Crude oil prices have continued their weak sentiment into the new year driven by the slowing oil demand, the oversupplied conditions, and the growing inventories, despite concerns for any potential supply disruption from the Middle East.
Both Brent and WTI crude oil prices kicked off the fresh trading week by posting another 1% loss to $77/b and $72/b respectively, reacting to the news that Saudi Arabia, the world's largest crude oil exporter, reduced its official selling prices by $2/b across all regions.
Brent crude oil, Daily chart
The current weakness in the global crude oil market fundamentals has been indicated by the move of state-owned Saudi Aramco to cut the price of its Arab Light crude to Asia by $2/b, sending Brent's price below the $78/b mark.
Energy investors have put geopolitical concerns in the Middle East on the sideline. They are focusing more on the slowing global fuel demand growth, particularly from the struggling economies of China and the Eurozone, and the increasing output from some non-OPEC+ countries such as the USA, Canada, and Guyana.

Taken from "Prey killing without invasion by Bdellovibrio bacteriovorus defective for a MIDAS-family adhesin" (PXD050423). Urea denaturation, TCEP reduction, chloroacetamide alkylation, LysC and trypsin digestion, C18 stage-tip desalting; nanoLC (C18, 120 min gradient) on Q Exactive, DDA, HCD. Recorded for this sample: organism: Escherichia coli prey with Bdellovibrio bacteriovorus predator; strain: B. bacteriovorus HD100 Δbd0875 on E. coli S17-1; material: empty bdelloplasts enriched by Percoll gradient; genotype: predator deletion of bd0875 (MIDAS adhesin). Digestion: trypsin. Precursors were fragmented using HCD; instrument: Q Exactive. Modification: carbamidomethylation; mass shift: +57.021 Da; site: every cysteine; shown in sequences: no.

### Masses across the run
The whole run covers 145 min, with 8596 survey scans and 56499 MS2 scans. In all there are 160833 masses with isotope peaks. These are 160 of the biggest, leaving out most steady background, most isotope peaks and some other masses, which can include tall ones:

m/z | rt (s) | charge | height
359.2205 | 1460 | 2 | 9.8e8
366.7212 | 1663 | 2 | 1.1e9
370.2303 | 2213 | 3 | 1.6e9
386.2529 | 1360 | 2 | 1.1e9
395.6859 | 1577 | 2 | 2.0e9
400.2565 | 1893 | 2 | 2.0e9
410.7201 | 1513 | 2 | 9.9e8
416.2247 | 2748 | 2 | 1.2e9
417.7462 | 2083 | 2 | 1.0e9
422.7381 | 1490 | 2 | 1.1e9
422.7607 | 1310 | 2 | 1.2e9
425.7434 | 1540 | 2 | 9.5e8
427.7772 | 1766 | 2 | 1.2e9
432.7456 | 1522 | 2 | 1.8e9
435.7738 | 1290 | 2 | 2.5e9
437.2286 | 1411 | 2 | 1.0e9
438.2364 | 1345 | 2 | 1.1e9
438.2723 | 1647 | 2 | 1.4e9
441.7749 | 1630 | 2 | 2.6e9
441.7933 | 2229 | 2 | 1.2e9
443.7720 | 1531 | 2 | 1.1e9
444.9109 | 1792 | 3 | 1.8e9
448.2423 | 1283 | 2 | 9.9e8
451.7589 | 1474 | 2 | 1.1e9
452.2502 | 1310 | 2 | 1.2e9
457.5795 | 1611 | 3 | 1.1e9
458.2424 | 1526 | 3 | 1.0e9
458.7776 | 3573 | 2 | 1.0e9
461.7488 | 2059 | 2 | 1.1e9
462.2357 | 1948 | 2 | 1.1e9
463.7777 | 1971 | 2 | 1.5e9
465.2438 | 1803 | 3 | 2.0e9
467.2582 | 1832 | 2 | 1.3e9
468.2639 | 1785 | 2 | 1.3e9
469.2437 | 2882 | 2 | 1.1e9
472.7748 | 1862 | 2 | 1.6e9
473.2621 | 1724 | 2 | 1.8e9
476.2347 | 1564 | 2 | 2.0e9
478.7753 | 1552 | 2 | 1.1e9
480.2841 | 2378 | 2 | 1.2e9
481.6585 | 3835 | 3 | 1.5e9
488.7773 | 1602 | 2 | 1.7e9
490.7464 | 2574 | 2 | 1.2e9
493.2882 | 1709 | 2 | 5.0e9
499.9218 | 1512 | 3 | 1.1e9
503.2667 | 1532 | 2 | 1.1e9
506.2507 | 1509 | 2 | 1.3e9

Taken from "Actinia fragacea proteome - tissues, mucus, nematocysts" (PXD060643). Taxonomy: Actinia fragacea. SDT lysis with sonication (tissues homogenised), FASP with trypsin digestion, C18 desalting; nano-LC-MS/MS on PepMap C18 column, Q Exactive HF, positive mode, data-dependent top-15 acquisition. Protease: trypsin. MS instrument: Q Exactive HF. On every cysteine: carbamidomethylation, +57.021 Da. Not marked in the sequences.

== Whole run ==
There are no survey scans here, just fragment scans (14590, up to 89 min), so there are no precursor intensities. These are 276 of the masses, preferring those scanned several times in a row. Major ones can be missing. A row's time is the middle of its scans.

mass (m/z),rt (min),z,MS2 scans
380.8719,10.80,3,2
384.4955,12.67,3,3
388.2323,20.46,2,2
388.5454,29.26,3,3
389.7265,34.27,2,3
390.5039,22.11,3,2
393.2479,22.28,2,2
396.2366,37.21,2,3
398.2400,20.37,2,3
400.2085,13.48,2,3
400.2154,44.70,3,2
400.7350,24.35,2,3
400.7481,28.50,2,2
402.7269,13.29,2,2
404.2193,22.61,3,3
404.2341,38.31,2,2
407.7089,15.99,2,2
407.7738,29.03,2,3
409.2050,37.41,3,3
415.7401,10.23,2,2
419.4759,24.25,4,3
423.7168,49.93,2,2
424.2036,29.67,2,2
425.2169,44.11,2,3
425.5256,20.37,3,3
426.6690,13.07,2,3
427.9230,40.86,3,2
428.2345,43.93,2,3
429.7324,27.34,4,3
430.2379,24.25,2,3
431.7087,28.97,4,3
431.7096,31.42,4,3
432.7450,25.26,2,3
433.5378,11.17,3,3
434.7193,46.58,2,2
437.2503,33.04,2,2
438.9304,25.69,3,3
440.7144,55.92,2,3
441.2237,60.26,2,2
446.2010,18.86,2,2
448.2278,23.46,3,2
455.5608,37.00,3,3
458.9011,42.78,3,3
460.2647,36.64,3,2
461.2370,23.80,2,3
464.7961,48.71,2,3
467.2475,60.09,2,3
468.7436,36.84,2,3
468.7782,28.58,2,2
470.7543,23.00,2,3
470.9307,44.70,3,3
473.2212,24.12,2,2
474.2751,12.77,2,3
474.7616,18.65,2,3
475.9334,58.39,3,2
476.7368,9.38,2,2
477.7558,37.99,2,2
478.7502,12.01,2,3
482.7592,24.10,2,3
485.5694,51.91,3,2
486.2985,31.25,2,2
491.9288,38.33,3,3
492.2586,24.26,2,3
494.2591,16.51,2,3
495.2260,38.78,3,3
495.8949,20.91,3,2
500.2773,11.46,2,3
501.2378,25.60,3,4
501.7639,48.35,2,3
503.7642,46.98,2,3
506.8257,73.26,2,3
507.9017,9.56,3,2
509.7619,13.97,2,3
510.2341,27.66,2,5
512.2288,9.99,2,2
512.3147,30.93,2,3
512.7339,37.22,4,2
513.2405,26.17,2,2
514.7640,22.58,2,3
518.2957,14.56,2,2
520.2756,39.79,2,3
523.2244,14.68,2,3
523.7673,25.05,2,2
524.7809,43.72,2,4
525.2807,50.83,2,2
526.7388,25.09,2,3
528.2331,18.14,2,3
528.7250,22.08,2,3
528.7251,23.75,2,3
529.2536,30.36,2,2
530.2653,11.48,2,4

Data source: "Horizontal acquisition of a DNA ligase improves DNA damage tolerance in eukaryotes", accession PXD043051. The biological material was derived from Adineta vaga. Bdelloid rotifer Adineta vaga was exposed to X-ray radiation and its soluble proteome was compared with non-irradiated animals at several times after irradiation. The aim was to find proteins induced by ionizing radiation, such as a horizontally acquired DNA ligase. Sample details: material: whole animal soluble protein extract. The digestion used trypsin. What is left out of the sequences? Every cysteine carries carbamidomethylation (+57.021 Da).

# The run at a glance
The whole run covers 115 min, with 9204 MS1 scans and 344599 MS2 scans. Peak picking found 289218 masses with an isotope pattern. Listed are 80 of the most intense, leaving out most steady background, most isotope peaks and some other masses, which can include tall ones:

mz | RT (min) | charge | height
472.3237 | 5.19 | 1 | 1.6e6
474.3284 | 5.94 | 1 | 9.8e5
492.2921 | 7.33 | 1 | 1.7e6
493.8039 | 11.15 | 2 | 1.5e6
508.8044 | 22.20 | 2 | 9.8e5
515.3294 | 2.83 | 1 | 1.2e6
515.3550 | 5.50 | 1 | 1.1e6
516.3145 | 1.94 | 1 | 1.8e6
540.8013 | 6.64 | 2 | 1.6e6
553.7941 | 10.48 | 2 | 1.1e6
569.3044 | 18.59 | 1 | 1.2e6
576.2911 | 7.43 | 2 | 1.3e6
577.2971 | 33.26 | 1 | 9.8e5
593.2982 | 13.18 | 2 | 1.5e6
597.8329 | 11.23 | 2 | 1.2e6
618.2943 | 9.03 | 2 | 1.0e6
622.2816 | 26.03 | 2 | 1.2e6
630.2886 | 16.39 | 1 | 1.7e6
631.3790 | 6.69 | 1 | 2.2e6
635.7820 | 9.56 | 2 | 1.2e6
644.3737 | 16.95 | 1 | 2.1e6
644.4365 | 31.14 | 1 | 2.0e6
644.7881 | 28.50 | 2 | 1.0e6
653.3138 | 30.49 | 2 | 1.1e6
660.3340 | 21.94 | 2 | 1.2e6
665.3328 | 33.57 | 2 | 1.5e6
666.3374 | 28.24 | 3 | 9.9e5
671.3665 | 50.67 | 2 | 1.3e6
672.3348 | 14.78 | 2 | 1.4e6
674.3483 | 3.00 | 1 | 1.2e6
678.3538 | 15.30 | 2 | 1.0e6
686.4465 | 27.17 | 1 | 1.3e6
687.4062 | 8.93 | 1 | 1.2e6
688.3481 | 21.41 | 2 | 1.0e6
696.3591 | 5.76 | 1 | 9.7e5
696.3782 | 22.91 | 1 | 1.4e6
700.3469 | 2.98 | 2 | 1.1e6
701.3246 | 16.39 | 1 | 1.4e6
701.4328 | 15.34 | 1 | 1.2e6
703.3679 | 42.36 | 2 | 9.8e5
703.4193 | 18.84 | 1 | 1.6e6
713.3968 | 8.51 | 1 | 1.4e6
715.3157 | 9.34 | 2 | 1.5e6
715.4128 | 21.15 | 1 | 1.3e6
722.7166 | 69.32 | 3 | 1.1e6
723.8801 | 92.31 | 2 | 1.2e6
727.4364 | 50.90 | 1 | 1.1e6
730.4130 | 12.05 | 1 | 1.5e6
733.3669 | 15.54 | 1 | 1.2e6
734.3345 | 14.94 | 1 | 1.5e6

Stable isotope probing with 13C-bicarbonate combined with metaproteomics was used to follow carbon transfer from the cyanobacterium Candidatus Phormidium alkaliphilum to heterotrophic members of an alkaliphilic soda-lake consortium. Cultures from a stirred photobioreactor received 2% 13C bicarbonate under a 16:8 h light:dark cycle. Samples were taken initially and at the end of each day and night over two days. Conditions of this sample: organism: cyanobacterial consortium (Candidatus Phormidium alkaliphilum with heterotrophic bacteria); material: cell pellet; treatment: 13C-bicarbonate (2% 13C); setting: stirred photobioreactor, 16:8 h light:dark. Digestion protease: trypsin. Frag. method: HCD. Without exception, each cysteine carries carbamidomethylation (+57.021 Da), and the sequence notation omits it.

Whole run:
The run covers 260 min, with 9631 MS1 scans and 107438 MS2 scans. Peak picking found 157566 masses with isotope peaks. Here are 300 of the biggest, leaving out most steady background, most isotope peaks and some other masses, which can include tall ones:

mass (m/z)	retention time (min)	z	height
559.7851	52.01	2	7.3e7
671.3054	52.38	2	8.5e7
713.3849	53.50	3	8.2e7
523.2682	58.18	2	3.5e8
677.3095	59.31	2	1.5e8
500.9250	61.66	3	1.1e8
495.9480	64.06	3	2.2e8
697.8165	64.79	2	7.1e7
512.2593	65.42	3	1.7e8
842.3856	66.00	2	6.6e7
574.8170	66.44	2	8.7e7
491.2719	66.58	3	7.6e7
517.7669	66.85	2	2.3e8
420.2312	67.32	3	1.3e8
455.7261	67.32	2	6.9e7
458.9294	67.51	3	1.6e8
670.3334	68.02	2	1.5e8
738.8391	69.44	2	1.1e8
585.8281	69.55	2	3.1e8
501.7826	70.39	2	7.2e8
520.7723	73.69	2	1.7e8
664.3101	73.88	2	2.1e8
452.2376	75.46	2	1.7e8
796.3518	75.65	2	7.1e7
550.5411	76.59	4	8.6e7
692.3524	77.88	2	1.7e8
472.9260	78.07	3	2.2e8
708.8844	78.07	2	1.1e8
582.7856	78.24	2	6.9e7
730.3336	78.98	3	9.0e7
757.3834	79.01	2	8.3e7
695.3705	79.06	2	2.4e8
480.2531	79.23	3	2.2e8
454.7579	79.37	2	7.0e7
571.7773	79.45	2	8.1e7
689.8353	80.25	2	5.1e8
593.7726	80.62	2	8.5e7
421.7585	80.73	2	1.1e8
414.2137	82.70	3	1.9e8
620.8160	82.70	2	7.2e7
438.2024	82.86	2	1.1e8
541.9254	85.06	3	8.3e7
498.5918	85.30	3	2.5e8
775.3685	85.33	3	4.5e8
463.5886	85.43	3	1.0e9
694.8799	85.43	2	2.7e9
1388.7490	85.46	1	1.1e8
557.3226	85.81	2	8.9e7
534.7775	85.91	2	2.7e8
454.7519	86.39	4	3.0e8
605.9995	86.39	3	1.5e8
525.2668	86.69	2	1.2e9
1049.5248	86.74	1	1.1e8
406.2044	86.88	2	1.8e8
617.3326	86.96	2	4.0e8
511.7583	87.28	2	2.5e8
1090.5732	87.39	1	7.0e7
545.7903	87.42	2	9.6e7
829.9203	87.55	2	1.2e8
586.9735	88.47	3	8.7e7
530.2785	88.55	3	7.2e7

The ongoing tensions between Hamas-Israel, Ukraine-Russia, and the Red Sea crisis have failed to support the falling oil prices as the regional military conflicts haven’t yet impacted the supply-demand dynamics that determine global oil prices.
Adding to the downward oil price momentum, Iran-backed Yemen Houthi’s missile attacks that have disrupted shipping in the Red Sea and some output shutdowns in Libya due to protests have been overshadowed by a huge U.S. fuel inventory buildup according to data from the Energy Information Agency.
Last Wednesday, local protests forced a full production shutdown at Libya’s Sharara oilfield, which can produce up to 300,000 barrels per day. The field, one of Libya’s largest, has been a frequent target for local and broader political protests.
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